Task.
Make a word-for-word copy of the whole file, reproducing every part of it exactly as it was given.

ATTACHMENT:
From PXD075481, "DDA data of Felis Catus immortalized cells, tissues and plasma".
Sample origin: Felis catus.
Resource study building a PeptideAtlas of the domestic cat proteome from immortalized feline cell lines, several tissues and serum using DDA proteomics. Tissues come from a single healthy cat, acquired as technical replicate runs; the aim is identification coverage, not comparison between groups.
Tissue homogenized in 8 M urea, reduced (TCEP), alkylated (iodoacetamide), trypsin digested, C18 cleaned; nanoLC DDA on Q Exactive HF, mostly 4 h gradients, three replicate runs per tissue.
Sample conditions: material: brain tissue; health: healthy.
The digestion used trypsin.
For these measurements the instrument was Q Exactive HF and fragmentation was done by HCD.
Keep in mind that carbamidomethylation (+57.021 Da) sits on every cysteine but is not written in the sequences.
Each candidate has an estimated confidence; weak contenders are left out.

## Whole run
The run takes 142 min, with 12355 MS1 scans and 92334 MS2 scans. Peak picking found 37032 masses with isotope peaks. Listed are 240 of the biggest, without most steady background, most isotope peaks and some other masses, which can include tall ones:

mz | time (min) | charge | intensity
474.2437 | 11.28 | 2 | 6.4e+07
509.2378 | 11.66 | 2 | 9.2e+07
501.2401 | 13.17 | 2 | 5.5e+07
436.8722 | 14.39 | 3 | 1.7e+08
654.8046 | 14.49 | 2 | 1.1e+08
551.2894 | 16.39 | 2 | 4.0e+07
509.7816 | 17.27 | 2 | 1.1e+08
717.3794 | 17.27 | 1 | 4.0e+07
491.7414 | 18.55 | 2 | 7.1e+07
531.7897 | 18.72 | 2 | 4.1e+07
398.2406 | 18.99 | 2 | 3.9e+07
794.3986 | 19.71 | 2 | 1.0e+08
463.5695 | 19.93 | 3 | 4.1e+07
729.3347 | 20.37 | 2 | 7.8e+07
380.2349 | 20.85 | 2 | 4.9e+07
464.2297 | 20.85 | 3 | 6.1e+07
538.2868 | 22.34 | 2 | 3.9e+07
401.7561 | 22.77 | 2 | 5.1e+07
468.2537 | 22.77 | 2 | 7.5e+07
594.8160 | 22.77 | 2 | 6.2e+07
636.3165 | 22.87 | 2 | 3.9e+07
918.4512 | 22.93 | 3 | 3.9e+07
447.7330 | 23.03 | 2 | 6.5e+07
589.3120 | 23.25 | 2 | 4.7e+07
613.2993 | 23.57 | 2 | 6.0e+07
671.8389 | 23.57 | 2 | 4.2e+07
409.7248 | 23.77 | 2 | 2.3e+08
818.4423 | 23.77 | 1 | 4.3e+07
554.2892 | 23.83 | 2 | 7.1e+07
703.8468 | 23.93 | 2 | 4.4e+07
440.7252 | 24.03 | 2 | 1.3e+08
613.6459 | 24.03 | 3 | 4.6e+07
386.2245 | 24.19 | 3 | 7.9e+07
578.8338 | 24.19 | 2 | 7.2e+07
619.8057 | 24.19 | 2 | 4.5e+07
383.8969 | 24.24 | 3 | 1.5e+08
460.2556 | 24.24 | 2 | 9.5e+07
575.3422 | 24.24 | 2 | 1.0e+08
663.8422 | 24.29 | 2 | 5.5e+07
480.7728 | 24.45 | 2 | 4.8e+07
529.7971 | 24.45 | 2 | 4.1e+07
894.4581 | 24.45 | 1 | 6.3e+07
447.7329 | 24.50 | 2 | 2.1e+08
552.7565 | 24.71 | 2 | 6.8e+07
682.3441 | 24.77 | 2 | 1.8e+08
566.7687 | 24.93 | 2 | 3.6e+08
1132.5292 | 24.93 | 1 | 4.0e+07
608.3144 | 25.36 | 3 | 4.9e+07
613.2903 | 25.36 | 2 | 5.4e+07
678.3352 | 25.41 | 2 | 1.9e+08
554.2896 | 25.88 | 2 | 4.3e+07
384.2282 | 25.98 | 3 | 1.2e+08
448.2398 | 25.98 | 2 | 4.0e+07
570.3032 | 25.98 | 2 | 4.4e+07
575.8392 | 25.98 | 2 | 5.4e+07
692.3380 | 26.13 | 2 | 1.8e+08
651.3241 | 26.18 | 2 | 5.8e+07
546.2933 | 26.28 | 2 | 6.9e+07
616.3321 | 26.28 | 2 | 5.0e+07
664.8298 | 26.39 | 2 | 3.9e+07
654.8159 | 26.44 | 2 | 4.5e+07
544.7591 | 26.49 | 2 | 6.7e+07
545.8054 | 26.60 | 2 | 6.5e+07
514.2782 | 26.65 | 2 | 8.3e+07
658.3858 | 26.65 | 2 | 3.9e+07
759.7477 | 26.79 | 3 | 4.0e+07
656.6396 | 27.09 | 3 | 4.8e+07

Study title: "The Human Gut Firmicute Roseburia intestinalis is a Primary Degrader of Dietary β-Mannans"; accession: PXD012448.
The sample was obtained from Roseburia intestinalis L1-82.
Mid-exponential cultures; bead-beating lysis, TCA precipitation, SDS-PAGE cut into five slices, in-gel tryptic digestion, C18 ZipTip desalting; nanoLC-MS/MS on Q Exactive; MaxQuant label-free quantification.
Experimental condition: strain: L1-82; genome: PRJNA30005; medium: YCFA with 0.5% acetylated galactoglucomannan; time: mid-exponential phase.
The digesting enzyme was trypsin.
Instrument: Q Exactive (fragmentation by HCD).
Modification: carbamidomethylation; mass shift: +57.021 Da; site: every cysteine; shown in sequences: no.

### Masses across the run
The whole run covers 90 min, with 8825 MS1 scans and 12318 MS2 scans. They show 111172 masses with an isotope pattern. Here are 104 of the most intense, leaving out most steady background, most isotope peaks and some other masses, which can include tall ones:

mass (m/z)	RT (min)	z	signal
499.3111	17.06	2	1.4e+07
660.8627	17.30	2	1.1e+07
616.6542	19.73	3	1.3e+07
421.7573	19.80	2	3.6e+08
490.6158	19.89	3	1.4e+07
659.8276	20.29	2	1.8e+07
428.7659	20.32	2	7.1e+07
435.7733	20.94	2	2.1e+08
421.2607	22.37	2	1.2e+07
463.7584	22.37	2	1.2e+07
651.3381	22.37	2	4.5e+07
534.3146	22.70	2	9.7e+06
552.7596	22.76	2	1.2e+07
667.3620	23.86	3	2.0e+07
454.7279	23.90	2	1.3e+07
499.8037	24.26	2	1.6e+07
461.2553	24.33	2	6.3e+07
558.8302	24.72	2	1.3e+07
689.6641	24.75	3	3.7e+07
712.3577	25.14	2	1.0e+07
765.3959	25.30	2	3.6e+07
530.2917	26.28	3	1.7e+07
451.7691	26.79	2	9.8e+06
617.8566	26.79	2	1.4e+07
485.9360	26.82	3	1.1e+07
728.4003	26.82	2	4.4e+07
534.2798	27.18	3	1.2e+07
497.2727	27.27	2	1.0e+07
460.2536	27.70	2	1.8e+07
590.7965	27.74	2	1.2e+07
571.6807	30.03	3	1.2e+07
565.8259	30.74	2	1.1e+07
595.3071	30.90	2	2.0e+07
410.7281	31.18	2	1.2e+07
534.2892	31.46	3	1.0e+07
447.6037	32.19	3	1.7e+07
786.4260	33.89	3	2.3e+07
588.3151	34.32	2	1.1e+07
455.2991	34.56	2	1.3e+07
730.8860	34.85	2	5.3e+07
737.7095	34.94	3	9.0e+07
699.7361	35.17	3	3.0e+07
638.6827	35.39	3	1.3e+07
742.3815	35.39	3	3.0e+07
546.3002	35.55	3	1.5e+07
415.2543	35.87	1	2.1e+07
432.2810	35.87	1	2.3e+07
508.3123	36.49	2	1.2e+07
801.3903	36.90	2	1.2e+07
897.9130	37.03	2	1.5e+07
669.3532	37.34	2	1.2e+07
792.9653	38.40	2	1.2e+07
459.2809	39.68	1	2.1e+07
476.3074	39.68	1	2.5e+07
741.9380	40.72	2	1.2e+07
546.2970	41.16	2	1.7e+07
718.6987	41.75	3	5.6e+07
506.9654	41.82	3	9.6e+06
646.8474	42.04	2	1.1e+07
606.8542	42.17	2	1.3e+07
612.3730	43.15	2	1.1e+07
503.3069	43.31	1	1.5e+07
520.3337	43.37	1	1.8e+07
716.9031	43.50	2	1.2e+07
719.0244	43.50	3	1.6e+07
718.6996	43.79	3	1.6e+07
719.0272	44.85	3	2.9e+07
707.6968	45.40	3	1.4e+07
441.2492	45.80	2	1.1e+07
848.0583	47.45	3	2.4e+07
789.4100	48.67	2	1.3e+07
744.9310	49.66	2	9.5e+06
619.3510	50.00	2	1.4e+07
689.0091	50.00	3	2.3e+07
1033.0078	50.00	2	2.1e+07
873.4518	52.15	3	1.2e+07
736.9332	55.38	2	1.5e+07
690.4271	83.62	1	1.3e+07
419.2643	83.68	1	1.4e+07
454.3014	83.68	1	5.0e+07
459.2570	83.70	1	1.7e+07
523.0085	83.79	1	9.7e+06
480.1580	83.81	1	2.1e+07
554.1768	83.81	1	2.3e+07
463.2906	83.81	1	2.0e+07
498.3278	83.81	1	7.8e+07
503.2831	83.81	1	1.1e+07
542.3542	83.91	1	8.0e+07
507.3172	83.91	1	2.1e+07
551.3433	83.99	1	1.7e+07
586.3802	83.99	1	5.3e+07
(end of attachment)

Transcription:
From PXD075481, "DDA data of Felis Catus immortalized cells, tissues and plasma".
Sample origin: Felis catus.
Resource study building a PeptideAtlas of the domestic cat proteome from immortalized feline cell lines, several tissues and serum using DDA proteomics. Tissues come from a single healthy cat, acquired as technical replicate runs; the aim is identification coverage, not comparison between groups.
Tissue homogenized in 8 M urea, reduced (TCEP), alkylated (iodoacetamide), trypsin digested, C18 cleaned; nanoLC DDA on Q Exactive HF, mostly 4 h gradients, three replicate runs per tissue.
Sample conditions: material: brain tissue; health: healthy.
The digestion used trypsin.
For these measurements the instrument was Q Exactive HF and fragmentation was done by HCD.
Keep in mind that carbamidomethylation (+57.021 Da) sits on every cysteine but is not written in the sequences.
Each candidate has an estimated confidence; weak contenders are left out.

## Whole run
The run takes 142 min, with 12355 MS1 scans and 92334 MS2 scans. Peak picking found 37032 masses with isotope peaks. Listed are 240 of the biggest, without most steady background, most isotope peaks and some other masses, which can include tall ones:

mz | time (min) | charge | intensity
474.2437 | 11.28 | 2 | 6.4e+07
509.2378 | 11.66 | 2 | 9.2e+07
501.2401 | 13.17 | 2 | 5.5e+07
436.8722 | 14.39 | 3 | 1.7e+08
654.8046 | 14.49 | 2 | 1.1e+08
551.2894 | 16.39 | 2 | 4.0e+07
509.7816 | 17.27 | 2 | 1.1e+08
717.3794 | 17.27 | 1 | 4.0e+07
491.7414 | 18.55 | 2 | 7.1e+07
531.7897 | 18.72 | 2 | 4.1e+07
398.2406 | 18.99 | 2 | 3.9e+07
794.3986 | 19.71 | 2 | 1.0e+08
463.5695 | 19.93 | 3 | 4.1e+07
729.3347 | 20.37 | 2 | 7.8e+07
380.2349 | 20.85 | 2 | 4.9e+07
464.2297 | 20.85 | 3 | 6.1e+07
538.2868 | 22.34 | 2 | 3.9e+07
401.7561 | 22.77 | 2 | 5.1e+07
468.2537 | 22.77 | 2 | 7.5e+07
594.8160 | 22.77 | 2 | 6.2e+07
636.3165 | 22.87 | 2 | 3.9e+07
918.4512 | 22.93 | 3 | 3.9e+07
447.7330 | 23.03 | 2 | 6.5e+07
589.3120 | 23.25 | 2 | 4.7e+07
613.2993 | 23.57 | 2 | 6.0e+07
671.8389 | 23.57 | 2 | 4.2e+07
409.7248 | 23.77 | 2 | 2.3e+08
818.4423 | 23.77 | 1 | 4.3e+07
554.2892 | 23.83 | 2 | 7.1e+07
703.8468 | 23.93 | 2 | 4.4e+07
440.7252 | 24.03 | 2 | 1.3e+08
613.6459 | 24.03 | 3 | 4.6e+07
386.2245 | 24.19 | 3 | 7.9e+07
578.8338 | 24.19 | 2 | 7.2e+07
619.8057 | 24.19 | 2 | 4.5e+07
383.8969 | 24.24 | 3 | 1.5e+08
460.2556 | 24.24 | 2 | 9.5e+07
575.3422 | 24.24 | 2 | 1.0e+08
663.8422 | 24.29 | 2 | 5.5e+07
480.7728 | 24.45 | 2 | 4.8e+07
529.7971 | 24.45 | 2 | 4.1e+07
894.4581 | 24.45 | 1 | 6.3e+07
447.7329 | 24.50 | 2 | 2.1e+08
552.7565 | 24.71 | 2 | 6.8e+07
682.3441 | 24.77 | 2 | 1.8e+08
566.7687 | 24.93 | 2 | 3.6e+08
1132.5292 | 24.93 | 1 | 4.0e+07
608.3144 | 25.36 | 3 | 4.9e+07
613.2903 | 25.36 | 2 | 5.4e+07
678.3352 | 25.41 | 2 | 1.9e+08
554.2896 | 25.88 | 2 | 4.3e+07
384.2282 | 25.98 | 3 | 1.2e+08
448.2398 | 25.98 | 2 | 4.0e+07
570.3032 | 25.98 | 2 | 4.4e+07
575.8392 | 25.98 | 2 | 5.4e+07
692.3380 | 26.13 | 2 | 1.8e+08
651.3241 | 26.18 | 2 | 5.8e+07
546.2933 | 26.28 | 2 | 6.9e+07
616.3321 | 26.28 | 2 | 5.0e+07
664.8298 | 26.39 | 2 | 3.9e+07
654.8159 | 26.44 | 2 | 4.5e+07
544.7591 | 26.49 | 2 | 6.7e+07
545.8054 | 26.60 | 2 | 6.5e+07
514.2782 | 26.65 | 2 | 8.3e+07
658.3858 | 26.65 | 2 | 3.9e+07
759.7477 | 26.79 | 3 | 4.0e+07
656.6396 | 27.09 | 3 | 4.8e+07

Study title: "The Human Gut Firmicute Roseburia intestinalis is a Primary Degrader of Dietary β-Mannans"; accession: PXD012448.
The sample was obtained from Roseburia intestinalis L1-82.
Mid-exponential cultures; bead-beating lysis, TCA precipitation, SDS-PAGE cut into five slices, in-gel tryptic digestion, C18 ZipTip desalting; nanoLC-MS/MS on Q Exactive; MaxQuant label-free quantification.
Experimental condition: strain: L1-82; genome: PRJNA30005; medium: YCFA with 0.5% acetylated galactoglucomannan; time: mid-exponential phase.
The digesting enzyme was trypsin.
Instrument: Q Exactive (fragmentation by HCD).
Modification: carbamidomethylation; mass shift: +57.021 Da; site: every cysteine; shown in sequences: no.

### Masses across the run
The whole run covers 90 min, with 8825 MS1 scans and 12318 MS2 scans. They show 111172 masses with an isotope pattern. Here are 104 of the most intense, leaving out most steady background, most isotope peaks and some other masses, which can include tall ones:

mass (m/z)	RT (min)	z	signal
499.3111	17.06	2	1.4e+07
660.8627	17.30	2	1.1e+07
616.6542	19.73	3	1.3e+07
421.7573	19.80	2	3.6e+08
490.6158	19.89	3	1.4e+07
659.8276	20.29	2	1.8e+07
428.7659	20.32	2	7.1e+07
435.7733	20.94	2	2.1e+08
421.2607	22.37	2	1.2e+07
463.7584	22.37	2	1.2e+07
651.3381	22.37	2	4.5e+07
534.3146	22.70	2	9.7e+06
552.7596	22.76	2	1.2e+07
667.3620	23.86	3	2.0e+07
454.7279	23.90	2	1.3e+07
499.8037	24.26	2	1.6e+07
461.2553	24.33	2	6.3e+07
558.8302	24.72	2	1.3e+07
689.6641	24.75	3	3.7e+07
712.3577	25.14	2	1.0e+07
765.3959	25.30	2	3.6e+07
530.2917	26.28	3	1.7e+07
451.7691	26.79	2	9.8e+06
617.8566	26.79	2	1.4e+07
485.9360	26.82	3	1.1e+07
728.4003	26.82	2	4.4e+07
534.2798	27.18	3	1.2e+07
497.2727	27.27	2	1.0e+07
460.2536	27.70	2	1.8e+07
590.7965	27.74	2	1.2e+07
571.6807	30.03	3	1.2e+07
565.8259	30.74	2	1.1e+07
595.3071	30.90	2	2.0e+07
410.7281	31.18	2	1.2e+07
534.2892	31.46	3	1.0e+07
447.6037	32.19	3	1.7e+07
786.4260	33.89	3	2.3e+07
588.3151	34.32	2	1.1e+07
455.2991	34.56	2	1.3e+07
730.8860	34.85	2	5.3e+07
737.7095	34.94	3	9.0e+07
699.7361	35.17	3	3.0e+07
638.6827	35.39	3	1.3e+07
742.3815	35.39	3	3.0e+07
546.3002	35.55	3	1.5e+07
415.2543	35.87	1	2.1e+07
432.2810	35.87	1	2.3e+07
508.3123	36.49	2	1.2e+07
801.3903	36.90	2	1.2e+07
897.9130	37.03	2	1.5e+07
669.3532	37.34	2	1.2e+07
792.9653	38.40	2	1.2e+07
459.2809	39.68	1	2.1e+07
476.3074	39.68	1	2.5e+07
741.9380	40.72	2	1.2e+07
546.2970	41.16	2	1.7e+07
718.6987	41.75	3	5.6e+07
506.9654	41.82	3	9.6e+06
646.8474	42.04	2	1.1e+07
606.8542	42.17	2	1.3e+07
612.3730	43.15	2	1.1e+07
503.3069	43.31	1	1.5e+07
520.3337	43.37	1	1.8e+07
716.9031	43.50	2	1.2e+07
719.0244	43.50	3	1.6e+07
718.6996	43.79	3	1.6e+07
719.0272	44.85	3	2.9e+07
707.6968	45.40	3	1.4e+07
441.2492	45.80	2	1.1e+07
848.0583	47.45	3	2.4e+07
789.4100	48.67	2	1.3e+07
744.9310	49.66	2	9.5e+06
619.3510	50.00	2	1.4e+07
689.0091	50.00	3	2.3e+07
1033.0078	50.00	2	2.1e+07
873.4518	52.15	3	1.2e+07
736.9332	55.38	2	1.5e+07
690.4271	83.62	1	1.3e+07
419.2643	83.68	1	1.4e+07
454.3014	83.68	1	5.0e+07
459.2570	83.70	1	1.7e+07
523.0085	83.79	1	9.7e+06
480.1580	83.81	1	2.1e+07
554.1768	83.81	1	2.3e+07
463.2906	83.81	1	2.0e+07
498.3278	83.81	1	7.8e+07
503.2831	83.81	1	1.1e+07
542.3542	83.91	1	8.0e+07
507.3172	83.91	1	2.1e+07
551.3433	83.99	1	1.7e+07
586.3802	83.99	1	5.3e+07